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Heavenly Life: Selected Poems, Ramsey Nasr (169pp, 7.99, Banipal Books)



Trumpeted by Marilyn Hacker as 'a poet of global scope,' and by Ruth Padel as a poet whose 'generous universality... stands for us all,' Ramsey Nasr - ' a man of many passions' his cover blurb insists - comes heavily endorsed. One-time city poet of Antwerp and 2009 Poet Laureate of the Netherlands, Nasr has the celebrity of a minor pop star. He's handled with the kind of innocent seriousness that can often stumble into pastiche.

Victor Schiferli doesn't do him any favours when he writes in his introduction that Nasr's 'debut contained mainly passionate poetry...' - remember, he's 'a man of many passions' - 'which left absolutely no time for ironic distance. There is always something at stake, his attitude is always one of complete commitment, and he does not shirk the use of big words.' It has the faint ring of a Little Britain sketch, and it wouldn't be unwise to look over your shoulder every once in a while.

Despite what Nasr may allow others to say of himself - he's 'a man of many passions' - in David Colmer's lively translations he's never dull. Heavenly Life
has many powerfully inventive poems, such as 'Winter Sonata', a long poem based on Shostakovich's Viola Sonata, Op.147, which has the trajectory of a psychedelic bio-pic:

     sometimes I wished that like a lily
     I could stand on stalin's wide table
     pull myself up out of the vase
     appraise him from a distance
     my little gardener in his chair
     my under-endowed flowerless plant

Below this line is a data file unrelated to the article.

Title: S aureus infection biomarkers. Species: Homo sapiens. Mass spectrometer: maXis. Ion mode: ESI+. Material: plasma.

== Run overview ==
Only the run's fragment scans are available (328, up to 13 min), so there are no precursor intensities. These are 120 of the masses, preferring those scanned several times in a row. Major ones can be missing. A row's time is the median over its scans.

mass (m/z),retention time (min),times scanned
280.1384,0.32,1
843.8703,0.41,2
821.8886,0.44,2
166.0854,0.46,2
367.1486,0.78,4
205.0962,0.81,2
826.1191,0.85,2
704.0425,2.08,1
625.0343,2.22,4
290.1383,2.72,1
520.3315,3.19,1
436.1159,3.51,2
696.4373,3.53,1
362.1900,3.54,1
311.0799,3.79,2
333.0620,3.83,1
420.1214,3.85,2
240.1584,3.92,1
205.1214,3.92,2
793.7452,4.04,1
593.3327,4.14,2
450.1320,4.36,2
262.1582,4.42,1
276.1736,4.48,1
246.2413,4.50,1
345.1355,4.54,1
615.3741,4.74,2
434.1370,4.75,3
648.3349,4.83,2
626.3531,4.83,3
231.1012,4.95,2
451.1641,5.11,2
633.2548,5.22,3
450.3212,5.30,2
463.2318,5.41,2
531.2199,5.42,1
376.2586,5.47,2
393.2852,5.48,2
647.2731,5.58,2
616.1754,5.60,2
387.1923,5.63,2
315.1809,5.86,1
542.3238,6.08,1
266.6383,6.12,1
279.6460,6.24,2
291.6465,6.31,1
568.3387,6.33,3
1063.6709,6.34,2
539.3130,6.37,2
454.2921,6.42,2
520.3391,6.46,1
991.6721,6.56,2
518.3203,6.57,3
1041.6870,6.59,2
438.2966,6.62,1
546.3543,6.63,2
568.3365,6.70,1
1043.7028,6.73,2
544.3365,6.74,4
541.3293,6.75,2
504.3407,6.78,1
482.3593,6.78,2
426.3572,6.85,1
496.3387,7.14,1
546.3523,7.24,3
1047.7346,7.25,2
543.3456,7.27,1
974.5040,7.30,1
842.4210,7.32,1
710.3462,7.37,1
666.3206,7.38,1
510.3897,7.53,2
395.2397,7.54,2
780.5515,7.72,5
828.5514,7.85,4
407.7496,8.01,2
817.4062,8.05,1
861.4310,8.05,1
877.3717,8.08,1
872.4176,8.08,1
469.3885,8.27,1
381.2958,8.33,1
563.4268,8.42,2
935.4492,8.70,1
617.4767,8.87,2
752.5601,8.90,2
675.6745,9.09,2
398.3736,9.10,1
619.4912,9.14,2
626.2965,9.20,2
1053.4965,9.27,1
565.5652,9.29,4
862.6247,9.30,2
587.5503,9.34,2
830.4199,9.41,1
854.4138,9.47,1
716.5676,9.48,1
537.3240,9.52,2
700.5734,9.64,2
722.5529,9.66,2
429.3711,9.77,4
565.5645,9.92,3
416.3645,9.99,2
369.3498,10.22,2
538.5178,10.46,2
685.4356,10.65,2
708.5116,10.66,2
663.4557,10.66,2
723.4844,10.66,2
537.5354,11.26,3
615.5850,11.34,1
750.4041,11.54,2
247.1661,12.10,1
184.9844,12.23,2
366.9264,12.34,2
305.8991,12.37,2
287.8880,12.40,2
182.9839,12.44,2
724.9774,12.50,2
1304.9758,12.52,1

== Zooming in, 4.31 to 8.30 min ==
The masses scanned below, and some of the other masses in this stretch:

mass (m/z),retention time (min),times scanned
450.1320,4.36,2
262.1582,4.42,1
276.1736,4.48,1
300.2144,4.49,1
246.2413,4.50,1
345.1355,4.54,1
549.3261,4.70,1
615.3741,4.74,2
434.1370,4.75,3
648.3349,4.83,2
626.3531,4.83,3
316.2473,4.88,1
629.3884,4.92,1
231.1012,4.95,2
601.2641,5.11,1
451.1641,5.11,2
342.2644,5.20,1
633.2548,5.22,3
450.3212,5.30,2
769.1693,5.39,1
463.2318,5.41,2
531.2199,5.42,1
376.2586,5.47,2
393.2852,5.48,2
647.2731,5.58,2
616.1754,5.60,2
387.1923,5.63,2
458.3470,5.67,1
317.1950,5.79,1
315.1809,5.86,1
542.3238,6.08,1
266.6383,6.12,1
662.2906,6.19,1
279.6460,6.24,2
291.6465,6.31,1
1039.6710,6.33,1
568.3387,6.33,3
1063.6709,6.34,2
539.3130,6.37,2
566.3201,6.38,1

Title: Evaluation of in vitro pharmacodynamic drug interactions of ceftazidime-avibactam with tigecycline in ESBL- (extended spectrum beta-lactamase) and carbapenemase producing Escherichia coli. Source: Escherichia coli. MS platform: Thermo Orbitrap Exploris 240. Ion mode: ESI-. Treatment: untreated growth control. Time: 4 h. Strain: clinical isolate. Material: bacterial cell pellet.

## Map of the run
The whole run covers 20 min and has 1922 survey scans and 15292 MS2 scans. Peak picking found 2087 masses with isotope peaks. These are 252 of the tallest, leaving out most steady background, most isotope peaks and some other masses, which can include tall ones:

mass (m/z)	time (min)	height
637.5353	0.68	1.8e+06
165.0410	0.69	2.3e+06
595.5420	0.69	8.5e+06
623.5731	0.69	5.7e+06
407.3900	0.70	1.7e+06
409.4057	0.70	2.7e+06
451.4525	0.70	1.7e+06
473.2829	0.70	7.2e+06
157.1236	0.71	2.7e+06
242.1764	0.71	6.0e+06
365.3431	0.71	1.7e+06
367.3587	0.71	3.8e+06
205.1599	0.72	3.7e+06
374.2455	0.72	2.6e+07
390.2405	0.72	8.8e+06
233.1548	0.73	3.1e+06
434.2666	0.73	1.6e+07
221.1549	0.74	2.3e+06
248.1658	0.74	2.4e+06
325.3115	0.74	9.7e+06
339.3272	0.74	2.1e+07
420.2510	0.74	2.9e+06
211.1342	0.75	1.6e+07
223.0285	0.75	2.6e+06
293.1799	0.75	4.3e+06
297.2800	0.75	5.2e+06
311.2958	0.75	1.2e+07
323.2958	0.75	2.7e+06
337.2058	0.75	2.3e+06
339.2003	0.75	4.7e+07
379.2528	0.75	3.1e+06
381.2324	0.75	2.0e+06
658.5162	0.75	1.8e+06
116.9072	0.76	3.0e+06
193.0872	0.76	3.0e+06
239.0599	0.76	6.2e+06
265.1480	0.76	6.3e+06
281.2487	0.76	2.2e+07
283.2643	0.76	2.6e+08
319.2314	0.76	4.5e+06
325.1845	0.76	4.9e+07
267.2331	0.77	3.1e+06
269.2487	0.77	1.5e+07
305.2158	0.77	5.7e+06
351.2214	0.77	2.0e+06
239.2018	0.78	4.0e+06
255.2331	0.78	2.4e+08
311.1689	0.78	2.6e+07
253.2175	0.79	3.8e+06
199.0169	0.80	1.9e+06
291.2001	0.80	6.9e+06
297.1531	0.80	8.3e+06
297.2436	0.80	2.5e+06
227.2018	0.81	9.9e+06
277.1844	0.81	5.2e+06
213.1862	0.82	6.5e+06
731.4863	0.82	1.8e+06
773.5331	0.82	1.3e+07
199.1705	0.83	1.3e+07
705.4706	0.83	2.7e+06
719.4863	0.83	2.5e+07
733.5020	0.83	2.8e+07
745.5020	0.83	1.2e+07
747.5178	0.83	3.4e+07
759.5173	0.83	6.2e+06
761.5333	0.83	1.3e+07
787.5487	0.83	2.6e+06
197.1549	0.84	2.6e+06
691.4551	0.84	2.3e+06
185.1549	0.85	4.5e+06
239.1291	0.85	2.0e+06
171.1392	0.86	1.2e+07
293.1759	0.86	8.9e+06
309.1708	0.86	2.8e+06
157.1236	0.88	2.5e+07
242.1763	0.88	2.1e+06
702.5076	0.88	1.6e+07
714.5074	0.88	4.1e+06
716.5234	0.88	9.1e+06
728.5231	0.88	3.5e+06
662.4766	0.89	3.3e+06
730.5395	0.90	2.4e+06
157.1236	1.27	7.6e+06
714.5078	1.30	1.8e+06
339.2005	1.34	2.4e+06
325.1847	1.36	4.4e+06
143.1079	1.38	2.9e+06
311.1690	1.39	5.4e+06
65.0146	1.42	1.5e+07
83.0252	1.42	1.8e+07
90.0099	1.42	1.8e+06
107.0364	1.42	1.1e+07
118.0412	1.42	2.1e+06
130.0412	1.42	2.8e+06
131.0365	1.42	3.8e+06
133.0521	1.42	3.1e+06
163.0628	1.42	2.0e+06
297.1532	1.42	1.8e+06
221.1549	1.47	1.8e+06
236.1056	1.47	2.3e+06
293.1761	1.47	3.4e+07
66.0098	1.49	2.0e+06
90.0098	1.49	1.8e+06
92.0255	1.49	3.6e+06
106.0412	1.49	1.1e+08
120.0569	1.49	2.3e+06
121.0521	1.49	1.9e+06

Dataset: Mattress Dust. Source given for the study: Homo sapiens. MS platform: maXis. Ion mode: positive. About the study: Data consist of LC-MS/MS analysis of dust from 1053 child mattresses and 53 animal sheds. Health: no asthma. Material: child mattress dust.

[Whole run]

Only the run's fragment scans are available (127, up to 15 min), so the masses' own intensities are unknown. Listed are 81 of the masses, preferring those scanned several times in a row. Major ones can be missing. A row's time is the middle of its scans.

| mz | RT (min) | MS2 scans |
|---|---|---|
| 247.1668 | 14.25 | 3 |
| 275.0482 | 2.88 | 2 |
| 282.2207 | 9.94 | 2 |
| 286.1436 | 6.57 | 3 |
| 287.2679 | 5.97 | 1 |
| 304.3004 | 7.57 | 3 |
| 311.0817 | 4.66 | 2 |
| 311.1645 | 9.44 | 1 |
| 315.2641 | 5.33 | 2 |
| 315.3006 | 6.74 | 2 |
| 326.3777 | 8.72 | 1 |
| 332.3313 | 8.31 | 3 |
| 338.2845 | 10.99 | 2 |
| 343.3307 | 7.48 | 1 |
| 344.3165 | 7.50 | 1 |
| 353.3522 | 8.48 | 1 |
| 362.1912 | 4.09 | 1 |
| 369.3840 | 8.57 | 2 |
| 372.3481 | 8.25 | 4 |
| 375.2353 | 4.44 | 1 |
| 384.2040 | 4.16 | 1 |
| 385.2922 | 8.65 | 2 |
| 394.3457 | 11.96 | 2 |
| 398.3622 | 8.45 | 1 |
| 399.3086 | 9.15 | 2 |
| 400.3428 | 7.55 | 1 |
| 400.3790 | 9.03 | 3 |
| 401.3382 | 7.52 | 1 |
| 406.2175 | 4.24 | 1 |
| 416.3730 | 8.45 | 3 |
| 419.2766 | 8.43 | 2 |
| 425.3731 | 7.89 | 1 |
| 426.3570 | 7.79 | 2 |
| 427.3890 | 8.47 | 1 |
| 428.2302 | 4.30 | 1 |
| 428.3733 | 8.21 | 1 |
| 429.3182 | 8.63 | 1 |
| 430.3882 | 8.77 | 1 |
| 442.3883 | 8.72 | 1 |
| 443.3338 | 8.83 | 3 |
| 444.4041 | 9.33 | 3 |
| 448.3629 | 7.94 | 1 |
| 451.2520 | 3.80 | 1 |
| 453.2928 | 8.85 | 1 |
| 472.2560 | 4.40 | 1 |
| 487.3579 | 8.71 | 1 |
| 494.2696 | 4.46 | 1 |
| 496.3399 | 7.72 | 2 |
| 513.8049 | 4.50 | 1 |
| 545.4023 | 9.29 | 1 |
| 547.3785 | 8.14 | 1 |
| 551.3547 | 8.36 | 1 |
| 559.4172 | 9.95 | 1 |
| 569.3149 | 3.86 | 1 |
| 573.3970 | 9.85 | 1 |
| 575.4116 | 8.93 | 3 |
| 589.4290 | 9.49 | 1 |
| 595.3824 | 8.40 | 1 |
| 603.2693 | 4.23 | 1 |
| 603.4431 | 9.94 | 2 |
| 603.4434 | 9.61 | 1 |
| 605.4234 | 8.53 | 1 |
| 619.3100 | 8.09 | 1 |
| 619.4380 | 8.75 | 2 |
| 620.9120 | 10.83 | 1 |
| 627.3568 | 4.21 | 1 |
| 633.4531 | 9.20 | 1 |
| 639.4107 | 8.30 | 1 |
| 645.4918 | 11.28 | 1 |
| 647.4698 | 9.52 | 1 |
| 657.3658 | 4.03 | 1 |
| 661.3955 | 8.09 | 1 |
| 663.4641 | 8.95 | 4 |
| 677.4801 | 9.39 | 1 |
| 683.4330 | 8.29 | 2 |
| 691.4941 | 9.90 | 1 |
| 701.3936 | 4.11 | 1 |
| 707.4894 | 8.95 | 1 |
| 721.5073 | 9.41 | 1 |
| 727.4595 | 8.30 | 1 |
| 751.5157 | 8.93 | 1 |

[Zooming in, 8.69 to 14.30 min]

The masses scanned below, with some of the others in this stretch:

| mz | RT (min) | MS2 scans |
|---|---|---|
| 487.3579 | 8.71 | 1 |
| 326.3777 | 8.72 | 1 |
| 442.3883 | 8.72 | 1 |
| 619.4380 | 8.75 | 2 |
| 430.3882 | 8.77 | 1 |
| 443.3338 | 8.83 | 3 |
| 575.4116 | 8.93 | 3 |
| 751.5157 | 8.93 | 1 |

observing him
     and ignoring him completely

Nasr's Shostakovich is a tragic and often (whether intended or not) comic figure; at once bloated and pumped out of shape, only to be brutally whacked paper-thin. He's a caricature, a performance, an idea not a man, who Nasr manipulates with theatrical ease.

'Lawn-chair larry' and '1914-1918 by night' are among the book's finest poems, written as part of a six-part cycle called 'The Z' about ballooning and the fate of the Zeppelin industry. From the latter:

     the Z moved the battlefield
     from firing line to hinterland
     from soldiers to civilians
     war had become more total
     more honest
           more fairly distributed

It's Nasr's skillful blend of irreverence and wit that makes the seriousness of his subject malleable. His routes through history are surprising and relevant. It was his poem 'I wish I was two citizens (then I could live together)' that earned him the position of Poet Laureate after a public vote. It would be trite to call him a people's poet but his popularity is attributable in part to his ability to speak into and of a domain often ignored by poetry. His trespass returns something vital to his art, and yes, you might just call it passion
:

     here of all places, in the open pit of our heart
     we can achieve something great
     a poem's a start
          ('I wish I was two citizens...')

     George Messo 2012